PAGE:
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Field Compaction Cuts Corn Yields

October 27, 2012
By: Rhonda Brooks, Farm Journal Seeds & Production Editor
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Effective tillage breaks up hardpans, or horizontal layers, that are present in the field and helps reset the soil profile.  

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Field compaction can cut corn yields by up to 20%

Six-foot-tall corn with stunted ears was a common sight in Luke Huysman’s fields this past season due to extreme drought conditions. In the years prior, Huysman saw the same short corn but for a different reason. The contributing problem then was compaction. Plaguing 600 to 700 corn acres, compaction was evident wherever trucks, heavily laden with manure, had traveled over the gently rolling fields.

Today, the problem is basically nonexistent on his Fabius, N.Y., farm, which includes 4,400 acres of corn and alfalfa-grass hay and a 1,400-head dairy cow operation. Huysman owns the farm with two partners.

The solution to Huysman’s compaction issues was vertical tillage. The practice involves tillage  that’s deep enough to break up hardpans and horizontal layers.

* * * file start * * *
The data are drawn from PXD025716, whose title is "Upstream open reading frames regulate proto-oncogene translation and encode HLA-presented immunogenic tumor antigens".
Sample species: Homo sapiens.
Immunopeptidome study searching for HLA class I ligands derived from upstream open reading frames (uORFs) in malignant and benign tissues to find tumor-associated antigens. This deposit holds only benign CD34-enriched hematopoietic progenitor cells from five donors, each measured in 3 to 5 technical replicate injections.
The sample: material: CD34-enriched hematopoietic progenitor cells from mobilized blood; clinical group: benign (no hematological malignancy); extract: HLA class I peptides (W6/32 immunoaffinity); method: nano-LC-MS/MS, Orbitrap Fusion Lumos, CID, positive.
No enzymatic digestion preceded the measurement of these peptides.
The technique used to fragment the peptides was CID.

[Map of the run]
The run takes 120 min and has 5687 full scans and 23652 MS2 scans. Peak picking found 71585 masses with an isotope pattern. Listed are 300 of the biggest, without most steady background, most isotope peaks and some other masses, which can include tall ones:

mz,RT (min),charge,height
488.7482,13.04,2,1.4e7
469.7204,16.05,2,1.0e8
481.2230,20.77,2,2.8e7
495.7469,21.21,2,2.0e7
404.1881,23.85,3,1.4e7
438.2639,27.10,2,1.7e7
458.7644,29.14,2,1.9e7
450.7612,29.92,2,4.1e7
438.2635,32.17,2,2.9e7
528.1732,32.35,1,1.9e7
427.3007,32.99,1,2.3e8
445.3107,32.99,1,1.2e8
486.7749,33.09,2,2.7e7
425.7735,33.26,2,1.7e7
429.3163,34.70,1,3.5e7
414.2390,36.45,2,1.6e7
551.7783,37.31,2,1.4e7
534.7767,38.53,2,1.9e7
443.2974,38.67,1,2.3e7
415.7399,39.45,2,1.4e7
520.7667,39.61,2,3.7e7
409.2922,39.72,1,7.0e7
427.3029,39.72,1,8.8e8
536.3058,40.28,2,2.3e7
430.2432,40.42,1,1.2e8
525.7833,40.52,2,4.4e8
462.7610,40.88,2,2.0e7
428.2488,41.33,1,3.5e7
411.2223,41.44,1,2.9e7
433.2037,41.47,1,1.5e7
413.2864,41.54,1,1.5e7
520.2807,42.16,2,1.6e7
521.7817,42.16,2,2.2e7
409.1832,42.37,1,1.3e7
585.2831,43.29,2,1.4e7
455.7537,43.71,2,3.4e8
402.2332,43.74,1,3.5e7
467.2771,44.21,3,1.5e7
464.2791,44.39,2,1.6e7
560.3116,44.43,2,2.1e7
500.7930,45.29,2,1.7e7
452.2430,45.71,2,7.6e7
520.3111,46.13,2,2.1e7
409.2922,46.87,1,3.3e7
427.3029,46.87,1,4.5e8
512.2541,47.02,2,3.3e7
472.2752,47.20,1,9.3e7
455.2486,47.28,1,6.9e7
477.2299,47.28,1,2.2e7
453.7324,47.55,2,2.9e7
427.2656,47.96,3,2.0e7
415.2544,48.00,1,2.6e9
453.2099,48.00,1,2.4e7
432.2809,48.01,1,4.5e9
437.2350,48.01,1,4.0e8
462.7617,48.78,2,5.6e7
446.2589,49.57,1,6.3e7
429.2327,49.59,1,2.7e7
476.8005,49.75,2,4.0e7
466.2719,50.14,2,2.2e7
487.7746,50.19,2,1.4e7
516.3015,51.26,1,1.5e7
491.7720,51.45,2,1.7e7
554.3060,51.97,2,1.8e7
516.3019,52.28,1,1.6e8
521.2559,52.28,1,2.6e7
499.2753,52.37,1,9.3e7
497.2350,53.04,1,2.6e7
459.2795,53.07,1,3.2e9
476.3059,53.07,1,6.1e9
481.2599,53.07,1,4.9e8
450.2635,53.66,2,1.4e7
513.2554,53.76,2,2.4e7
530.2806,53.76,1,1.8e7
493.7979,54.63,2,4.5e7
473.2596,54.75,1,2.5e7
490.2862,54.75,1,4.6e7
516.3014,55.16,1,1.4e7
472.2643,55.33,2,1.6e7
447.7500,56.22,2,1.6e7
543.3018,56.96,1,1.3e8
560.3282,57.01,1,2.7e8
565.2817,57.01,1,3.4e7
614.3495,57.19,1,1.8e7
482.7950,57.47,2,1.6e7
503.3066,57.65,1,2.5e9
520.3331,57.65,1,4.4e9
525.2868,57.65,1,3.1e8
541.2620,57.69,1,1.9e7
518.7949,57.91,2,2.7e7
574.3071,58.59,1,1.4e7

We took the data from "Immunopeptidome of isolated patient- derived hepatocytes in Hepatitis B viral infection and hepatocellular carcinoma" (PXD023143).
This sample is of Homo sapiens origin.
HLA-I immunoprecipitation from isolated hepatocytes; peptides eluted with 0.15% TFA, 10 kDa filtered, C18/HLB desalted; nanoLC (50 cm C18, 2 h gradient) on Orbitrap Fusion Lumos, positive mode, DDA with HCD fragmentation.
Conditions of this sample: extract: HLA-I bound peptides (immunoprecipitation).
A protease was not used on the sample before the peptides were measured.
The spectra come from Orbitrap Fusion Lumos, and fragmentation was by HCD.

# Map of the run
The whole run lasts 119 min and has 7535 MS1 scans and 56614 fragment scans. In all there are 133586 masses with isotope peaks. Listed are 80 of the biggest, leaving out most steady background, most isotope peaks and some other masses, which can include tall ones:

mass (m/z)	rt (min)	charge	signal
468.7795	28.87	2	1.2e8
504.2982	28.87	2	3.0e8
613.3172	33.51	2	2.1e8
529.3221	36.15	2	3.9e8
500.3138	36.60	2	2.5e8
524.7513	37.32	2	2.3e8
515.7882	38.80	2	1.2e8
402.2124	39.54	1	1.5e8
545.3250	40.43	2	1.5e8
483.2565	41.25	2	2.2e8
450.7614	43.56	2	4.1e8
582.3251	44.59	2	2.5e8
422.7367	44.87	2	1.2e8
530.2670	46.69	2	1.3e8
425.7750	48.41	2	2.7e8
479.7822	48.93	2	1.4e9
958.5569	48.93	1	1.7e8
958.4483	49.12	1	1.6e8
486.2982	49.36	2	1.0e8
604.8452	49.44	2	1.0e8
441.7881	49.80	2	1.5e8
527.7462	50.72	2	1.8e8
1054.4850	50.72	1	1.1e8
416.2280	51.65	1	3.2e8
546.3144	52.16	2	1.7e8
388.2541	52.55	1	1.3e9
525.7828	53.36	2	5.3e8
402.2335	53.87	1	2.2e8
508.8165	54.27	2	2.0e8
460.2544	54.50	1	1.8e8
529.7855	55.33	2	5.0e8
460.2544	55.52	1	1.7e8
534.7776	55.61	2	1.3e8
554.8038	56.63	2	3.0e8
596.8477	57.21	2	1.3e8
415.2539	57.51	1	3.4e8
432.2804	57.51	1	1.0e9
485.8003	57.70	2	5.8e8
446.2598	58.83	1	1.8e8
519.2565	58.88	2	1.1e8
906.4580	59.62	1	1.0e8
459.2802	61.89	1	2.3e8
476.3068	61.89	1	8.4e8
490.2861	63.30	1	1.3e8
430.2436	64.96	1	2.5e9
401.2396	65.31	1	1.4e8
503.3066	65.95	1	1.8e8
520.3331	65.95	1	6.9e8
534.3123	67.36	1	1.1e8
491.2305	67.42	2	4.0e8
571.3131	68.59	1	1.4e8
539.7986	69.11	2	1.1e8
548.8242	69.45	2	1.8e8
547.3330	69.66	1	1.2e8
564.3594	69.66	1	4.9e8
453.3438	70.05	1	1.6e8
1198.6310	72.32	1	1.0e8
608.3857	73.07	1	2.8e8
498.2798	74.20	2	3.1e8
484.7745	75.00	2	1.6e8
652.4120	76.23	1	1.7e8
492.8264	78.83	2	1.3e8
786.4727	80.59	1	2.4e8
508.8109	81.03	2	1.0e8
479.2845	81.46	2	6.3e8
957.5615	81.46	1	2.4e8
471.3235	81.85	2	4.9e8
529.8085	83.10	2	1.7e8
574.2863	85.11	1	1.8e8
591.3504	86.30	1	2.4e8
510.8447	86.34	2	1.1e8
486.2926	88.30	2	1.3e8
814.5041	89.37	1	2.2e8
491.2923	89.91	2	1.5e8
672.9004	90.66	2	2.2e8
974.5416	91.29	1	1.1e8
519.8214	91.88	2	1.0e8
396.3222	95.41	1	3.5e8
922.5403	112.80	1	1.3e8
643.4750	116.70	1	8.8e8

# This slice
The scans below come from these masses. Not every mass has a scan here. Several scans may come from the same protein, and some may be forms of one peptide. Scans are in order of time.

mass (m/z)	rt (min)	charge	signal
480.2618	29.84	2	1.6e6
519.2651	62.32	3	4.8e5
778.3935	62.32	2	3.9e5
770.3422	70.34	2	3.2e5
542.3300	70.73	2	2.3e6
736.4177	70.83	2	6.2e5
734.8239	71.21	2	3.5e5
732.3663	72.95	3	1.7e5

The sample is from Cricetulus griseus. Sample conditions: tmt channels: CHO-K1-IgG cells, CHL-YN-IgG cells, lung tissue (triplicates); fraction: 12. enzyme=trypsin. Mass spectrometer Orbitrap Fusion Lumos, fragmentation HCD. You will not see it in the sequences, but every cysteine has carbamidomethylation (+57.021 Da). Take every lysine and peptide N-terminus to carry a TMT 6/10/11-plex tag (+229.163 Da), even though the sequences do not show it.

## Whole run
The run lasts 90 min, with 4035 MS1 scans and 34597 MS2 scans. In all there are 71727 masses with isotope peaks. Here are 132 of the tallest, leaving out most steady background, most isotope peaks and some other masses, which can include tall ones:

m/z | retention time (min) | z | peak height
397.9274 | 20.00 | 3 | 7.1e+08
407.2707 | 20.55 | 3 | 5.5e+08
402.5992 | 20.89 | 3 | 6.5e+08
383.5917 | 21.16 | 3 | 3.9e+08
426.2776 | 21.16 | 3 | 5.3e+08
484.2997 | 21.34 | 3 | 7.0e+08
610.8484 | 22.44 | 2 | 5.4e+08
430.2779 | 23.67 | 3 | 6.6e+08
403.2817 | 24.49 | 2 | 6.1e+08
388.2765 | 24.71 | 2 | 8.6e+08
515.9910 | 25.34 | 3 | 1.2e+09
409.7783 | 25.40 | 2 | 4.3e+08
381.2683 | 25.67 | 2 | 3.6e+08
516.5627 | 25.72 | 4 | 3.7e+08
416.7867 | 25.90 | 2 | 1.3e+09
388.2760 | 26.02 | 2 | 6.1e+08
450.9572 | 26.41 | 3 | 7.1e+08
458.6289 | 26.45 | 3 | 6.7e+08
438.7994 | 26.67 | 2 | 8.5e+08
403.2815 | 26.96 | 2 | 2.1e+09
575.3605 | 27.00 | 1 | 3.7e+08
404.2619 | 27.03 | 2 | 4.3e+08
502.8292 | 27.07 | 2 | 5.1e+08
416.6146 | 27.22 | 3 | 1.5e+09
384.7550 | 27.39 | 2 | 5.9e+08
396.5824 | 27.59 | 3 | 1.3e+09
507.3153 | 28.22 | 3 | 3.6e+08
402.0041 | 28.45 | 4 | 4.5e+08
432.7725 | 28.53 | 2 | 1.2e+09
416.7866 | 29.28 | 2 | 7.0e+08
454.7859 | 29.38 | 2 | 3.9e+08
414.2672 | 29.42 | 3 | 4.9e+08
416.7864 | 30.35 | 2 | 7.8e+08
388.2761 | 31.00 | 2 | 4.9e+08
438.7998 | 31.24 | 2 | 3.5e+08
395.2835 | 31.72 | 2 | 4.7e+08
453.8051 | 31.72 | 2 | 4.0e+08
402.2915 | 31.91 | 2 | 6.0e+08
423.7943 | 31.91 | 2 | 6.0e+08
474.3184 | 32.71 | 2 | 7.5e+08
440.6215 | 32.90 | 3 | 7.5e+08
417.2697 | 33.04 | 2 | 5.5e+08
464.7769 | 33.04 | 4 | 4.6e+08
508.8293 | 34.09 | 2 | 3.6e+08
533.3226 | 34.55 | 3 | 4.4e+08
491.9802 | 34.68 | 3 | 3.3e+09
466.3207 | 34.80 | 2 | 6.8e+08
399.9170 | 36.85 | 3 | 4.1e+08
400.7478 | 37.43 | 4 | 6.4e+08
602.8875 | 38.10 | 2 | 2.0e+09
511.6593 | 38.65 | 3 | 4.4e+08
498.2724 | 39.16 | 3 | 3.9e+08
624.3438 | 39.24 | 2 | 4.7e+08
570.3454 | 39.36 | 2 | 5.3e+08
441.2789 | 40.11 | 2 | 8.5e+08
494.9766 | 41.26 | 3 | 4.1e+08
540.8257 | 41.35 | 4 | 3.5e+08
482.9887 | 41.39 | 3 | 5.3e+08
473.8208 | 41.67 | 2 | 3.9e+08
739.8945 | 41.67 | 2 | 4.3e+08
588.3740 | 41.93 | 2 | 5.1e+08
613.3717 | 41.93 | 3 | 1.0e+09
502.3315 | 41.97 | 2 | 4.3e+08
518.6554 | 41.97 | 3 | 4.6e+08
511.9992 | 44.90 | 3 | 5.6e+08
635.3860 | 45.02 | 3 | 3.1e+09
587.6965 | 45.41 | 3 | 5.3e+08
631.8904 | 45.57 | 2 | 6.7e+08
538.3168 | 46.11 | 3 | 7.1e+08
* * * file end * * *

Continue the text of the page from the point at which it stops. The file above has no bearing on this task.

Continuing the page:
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Complete, full-bore shatter between the tillage tool shanks and also between passes is needed to make vertical tillage effective.

"The ground upheaval resets the soil profile," explains Frank Mutz, Empire Tractor territory manager based in Cazenovia, N.Y.

Farm Journal Field Agronomist Ken Ferrie adds that vertical tillage done in the fall needs to be followed with a vertical tillage leveling pass the next spring before planting in order for the practice to be effective.

Seeing is believing. To show farmers that compaction is present in their fields, Mutz likes to use a soil probe.

"A lot of farmers are in denial and tell me they don’t have compaction. I tell them they’re full of crap," Mutz says, with a good-natured chuckle.

The soil probe quickly determines who’s right. If a horizontal layer is present, Mutz usually finds it at roughly 8" deep. He often likes to hand off the soil probe to farmers to find and feel the hardpan for themselves.

"Few corn roots are going to penetrate a hardpan," Mutz contends.

Most of his customers agree, once they see compaction for themselves. Some don’t, he acknowledges, noting: "There are guys out there who won’t believe it exists no matter what."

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FEATURED IN: Farm Journal - November 2012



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